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Reinventing Nasa

Author: Roger Handberg
Publisher: Greenwood Publishing Group
ISBN: 9780275970024
Size: 80.82 MB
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Describes how NASA's internal values, policy choices, and relations with other political players are all driven by its overriding goal of pursuing human space flight.

Organizational Learning At Nasa

Author: Julianne G. Mahler
Publisher: Georgetown University Press
ISBN: 1589016025
Size: 62.71 MB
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Just after 9:00 a.m. on February 1, 2003, the space shuttle Columbia broke apart and was lost over Texas. This tragic event led, as the Challenger accident had 17 years earlier, to an intensive government investigation of the technological and organizational causes of the accident. The investigation found chilling similarities between the two accidents, leading the Columbia Accident Investigation Board to conclude that NASA failed to learn from its earlier tragedy. Despite the frequency with which organizations are encouraged to adopt learning practices, organizational learning—especially in public organizations—is not well understood and deserves to be studied in more detail. This book fills that gap with a thorough examination of NASA’s loss of the two shuttles. After offering an account of the processes that constitute organizational learning, Julianne G. Mahler focuses on what NASA did to address problems revealed by Challenger and its uneven efforts to institutionalize its own findings. She also suggests factors overlooked by both accident commissions and proposes broadly applicable hypotheses about learning in public organizations.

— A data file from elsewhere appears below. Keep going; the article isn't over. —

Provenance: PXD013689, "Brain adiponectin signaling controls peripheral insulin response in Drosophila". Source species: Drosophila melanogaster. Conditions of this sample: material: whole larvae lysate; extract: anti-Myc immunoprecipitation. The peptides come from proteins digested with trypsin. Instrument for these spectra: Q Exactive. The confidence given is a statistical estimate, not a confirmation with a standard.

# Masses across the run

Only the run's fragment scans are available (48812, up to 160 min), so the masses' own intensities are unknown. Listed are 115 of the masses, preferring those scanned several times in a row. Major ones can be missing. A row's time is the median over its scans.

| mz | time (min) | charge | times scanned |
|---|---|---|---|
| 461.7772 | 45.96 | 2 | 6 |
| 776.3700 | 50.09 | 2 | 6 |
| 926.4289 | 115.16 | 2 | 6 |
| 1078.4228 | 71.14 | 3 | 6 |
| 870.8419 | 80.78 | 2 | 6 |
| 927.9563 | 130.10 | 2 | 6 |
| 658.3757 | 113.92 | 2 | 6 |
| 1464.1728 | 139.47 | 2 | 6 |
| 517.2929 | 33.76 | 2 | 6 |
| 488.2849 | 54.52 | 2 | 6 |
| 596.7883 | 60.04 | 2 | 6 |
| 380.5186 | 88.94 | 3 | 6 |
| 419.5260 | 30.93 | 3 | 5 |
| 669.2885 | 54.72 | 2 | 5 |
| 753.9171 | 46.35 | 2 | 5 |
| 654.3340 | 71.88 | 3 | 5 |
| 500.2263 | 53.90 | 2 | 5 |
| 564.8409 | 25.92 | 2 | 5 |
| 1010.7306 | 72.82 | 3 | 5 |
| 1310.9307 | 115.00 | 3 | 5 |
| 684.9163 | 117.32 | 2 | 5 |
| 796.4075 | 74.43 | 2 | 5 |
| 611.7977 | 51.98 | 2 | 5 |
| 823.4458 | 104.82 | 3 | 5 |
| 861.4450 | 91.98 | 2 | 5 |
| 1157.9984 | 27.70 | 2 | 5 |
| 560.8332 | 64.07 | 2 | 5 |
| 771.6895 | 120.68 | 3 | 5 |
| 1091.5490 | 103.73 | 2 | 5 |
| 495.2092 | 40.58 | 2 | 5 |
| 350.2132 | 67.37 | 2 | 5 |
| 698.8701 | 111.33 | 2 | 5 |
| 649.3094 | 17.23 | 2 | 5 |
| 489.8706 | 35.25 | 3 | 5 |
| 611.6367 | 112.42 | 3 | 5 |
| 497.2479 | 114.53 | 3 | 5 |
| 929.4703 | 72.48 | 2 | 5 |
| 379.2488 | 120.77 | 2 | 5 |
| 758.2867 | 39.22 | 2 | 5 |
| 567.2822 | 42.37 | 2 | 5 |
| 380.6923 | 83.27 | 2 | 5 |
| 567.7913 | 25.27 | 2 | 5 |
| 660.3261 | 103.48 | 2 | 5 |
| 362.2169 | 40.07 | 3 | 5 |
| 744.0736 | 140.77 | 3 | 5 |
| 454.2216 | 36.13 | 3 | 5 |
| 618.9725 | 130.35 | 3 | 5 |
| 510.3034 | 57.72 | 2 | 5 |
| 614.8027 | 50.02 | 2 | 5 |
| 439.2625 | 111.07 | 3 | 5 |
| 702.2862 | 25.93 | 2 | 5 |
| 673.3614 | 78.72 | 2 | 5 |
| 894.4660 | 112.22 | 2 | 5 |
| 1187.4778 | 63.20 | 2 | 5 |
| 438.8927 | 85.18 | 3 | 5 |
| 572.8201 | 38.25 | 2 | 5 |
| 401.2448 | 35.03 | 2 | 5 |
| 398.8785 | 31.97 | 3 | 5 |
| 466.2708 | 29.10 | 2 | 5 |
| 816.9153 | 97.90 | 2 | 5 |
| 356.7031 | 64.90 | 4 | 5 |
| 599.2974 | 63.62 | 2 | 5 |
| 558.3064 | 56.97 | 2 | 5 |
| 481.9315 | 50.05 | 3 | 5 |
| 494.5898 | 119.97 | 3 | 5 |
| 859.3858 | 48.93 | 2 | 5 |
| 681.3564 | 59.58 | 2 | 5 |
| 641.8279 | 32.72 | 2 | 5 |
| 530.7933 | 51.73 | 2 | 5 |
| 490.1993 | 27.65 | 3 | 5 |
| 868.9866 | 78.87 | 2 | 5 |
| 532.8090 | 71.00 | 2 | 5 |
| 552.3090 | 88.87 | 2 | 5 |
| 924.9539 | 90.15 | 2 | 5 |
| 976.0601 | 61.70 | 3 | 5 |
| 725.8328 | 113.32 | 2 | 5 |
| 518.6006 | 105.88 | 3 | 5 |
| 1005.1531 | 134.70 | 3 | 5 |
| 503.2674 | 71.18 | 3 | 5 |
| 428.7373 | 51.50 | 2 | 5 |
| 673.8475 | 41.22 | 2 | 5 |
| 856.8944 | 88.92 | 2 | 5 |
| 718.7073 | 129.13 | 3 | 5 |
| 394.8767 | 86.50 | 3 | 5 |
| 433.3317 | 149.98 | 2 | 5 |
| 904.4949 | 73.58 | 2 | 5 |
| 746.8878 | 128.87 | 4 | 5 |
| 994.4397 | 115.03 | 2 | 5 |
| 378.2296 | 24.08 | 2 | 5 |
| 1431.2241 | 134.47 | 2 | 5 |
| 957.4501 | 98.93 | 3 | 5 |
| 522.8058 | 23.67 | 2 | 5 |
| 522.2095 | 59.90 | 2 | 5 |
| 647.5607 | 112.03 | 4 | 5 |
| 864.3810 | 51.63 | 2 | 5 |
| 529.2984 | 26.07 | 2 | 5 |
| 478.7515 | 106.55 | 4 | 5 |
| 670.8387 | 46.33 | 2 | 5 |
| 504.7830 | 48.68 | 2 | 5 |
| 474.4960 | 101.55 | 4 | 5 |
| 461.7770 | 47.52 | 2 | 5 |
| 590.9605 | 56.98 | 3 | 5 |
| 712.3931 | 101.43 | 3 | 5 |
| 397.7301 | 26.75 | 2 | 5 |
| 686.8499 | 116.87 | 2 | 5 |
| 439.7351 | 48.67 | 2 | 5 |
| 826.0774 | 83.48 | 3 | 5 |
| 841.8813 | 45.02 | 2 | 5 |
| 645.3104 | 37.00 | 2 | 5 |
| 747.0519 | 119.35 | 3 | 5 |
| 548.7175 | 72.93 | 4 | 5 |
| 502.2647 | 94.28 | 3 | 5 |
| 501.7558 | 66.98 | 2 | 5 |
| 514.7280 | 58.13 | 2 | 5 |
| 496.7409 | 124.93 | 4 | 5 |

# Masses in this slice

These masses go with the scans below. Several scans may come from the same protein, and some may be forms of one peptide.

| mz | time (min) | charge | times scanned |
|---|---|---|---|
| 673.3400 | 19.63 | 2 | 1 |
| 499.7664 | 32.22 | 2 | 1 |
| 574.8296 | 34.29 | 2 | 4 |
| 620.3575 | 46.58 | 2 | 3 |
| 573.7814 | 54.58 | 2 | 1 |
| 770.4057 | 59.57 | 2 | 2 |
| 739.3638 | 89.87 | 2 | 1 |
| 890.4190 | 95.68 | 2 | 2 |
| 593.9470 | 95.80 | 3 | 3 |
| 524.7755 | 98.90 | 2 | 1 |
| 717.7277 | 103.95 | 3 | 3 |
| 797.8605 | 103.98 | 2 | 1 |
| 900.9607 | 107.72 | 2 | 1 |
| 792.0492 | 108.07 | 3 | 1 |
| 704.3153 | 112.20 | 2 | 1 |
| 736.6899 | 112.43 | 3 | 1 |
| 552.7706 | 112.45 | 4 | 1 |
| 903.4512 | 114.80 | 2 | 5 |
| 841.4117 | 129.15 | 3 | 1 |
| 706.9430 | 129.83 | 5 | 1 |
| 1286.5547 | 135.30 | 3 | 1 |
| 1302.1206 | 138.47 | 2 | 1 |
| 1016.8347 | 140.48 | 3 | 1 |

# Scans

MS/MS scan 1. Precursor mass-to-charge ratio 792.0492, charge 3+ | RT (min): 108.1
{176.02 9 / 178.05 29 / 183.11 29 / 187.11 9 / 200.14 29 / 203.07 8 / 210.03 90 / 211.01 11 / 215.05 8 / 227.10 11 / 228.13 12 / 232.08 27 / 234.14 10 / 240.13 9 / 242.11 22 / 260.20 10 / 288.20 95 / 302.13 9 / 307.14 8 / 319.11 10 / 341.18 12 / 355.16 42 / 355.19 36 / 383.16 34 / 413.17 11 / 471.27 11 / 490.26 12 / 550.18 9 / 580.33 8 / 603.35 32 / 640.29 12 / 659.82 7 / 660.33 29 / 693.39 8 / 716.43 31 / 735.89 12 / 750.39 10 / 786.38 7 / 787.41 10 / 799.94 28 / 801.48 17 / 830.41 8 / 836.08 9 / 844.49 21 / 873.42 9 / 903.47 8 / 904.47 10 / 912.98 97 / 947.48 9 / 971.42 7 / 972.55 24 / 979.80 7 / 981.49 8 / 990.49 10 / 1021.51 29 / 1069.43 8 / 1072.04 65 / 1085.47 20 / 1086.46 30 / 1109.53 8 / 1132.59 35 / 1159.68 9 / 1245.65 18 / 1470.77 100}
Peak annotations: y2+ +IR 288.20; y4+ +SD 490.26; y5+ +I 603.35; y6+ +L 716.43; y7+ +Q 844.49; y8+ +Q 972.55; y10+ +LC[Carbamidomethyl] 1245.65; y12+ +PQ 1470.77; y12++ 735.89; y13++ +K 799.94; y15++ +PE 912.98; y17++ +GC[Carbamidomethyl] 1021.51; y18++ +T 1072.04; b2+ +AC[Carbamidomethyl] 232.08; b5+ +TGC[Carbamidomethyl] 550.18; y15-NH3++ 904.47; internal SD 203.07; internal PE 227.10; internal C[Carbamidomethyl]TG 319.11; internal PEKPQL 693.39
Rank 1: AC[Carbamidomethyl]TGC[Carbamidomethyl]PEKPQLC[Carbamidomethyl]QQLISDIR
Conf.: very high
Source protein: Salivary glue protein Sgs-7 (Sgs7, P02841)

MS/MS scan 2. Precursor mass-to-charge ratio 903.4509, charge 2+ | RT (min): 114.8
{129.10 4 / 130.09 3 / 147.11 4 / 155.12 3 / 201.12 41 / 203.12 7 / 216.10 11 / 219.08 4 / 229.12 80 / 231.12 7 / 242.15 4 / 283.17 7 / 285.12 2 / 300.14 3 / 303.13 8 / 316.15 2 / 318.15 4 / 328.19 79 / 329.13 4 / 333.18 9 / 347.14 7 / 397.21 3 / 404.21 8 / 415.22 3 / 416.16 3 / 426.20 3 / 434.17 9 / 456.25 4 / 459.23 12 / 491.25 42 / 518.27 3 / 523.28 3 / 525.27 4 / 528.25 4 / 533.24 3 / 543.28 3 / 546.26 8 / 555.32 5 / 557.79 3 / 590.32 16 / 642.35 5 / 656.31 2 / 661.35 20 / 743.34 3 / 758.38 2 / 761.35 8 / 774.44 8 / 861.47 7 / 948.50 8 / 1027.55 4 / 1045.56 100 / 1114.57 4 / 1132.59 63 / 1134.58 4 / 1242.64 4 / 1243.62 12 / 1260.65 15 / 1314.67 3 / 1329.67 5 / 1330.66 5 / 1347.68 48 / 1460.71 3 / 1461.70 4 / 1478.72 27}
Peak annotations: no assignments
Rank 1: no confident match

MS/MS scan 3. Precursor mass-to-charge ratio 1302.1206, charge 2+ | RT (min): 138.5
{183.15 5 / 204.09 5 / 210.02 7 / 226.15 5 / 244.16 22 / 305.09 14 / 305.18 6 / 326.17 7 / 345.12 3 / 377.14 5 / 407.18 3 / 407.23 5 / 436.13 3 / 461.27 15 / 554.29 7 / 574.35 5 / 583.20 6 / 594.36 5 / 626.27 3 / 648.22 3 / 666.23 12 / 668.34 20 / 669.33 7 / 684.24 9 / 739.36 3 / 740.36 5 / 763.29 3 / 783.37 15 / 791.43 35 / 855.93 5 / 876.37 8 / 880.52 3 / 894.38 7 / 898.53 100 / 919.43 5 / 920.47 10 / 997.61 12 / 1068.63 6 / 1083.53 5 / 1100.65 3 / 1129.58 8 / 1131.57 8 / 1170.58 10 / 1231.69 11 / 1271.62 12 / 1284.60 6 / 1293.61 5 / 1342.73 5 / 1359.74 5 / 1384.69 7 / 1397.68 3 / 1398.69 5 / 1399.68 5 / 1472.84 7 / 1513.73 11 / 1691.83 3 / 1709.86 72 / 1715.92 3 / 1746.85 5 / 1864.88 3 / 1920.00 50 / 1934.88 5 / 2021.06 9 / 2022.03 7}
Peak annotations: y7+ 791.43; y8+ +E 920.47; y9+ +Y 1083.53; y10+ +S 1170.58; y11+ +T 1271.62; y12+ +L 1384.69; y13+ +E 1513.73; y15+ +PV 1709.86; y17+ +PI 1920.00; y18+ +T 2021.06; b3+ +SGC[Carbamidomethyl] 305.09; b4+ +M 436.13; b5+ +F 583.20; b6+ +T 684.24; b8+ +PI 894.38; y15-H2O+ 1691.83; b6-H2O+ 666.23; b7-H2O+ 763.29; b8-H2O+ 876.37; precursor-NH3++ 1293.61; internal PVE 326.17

Disasters And Accidents In Manned Spaceflight

Author: David Shayler
Publisher: Springer Science & Business Media
ISBN: 9781852332259
Size: 45.88 MB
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Many of the perils and risks associated with space travel have been evident since the first manned missions hurled astronauts into orbit. As the International Space Station (ISS) takes shape, this timely book reports on the nature of the dangers associated with our dramatic ventures into space. It offers a detailed account of the captivating history of space flight, analyzing some of the incidents and disasters involving orbital and lunar programs, including Gemini, Apollo, Soyuz, Mir, and the Space Shuttle. It culminates with an outlook towards future planetary explorations and the ISS.

Spaceflight And The Myth Of Presidential Leadership

Author: Roger D. Launius
Publisher: University of Illinois Press
ISBN: 9780252066320
Size: 23.17 MB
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In Spaceflight and the Myth of Presidential Leadership, ten contributors present compelling arguments and analyses that shed new light on the power and leadership of the nation's presidency and on the space program. Setting the tone for the collection, Roger Launius and Howard McCurdy maintain that the nation's presidency had become imperial by the mid-1970s and that supporters of the space program had grown to find relief in such a presidency, which they believed could help them obtain greater political support and funding. Subsequent chapters explore the roles and political leadership, vis-a-vis government policy, of Presidents Eisenhower, Kennedy, Johnson, Nixon, Ford, Carter, Reagan, and Bush.

Frontiers Of Space Exploration

Author: Roger D. Launius
Publisher: Greenwood Publishing Group
ISBN: 9780313325243
Size: 56.38 MB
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Provides information and analysis on all aspects of space exploration with a historical overview, profiles of American and Soviet space pioneers, and a timeline of key events.

Faster Better Cheaper

Author: Howard E. McCurdy
Publisher: JHU Press
ISBN: 9780801867200
Size: 12.28 MB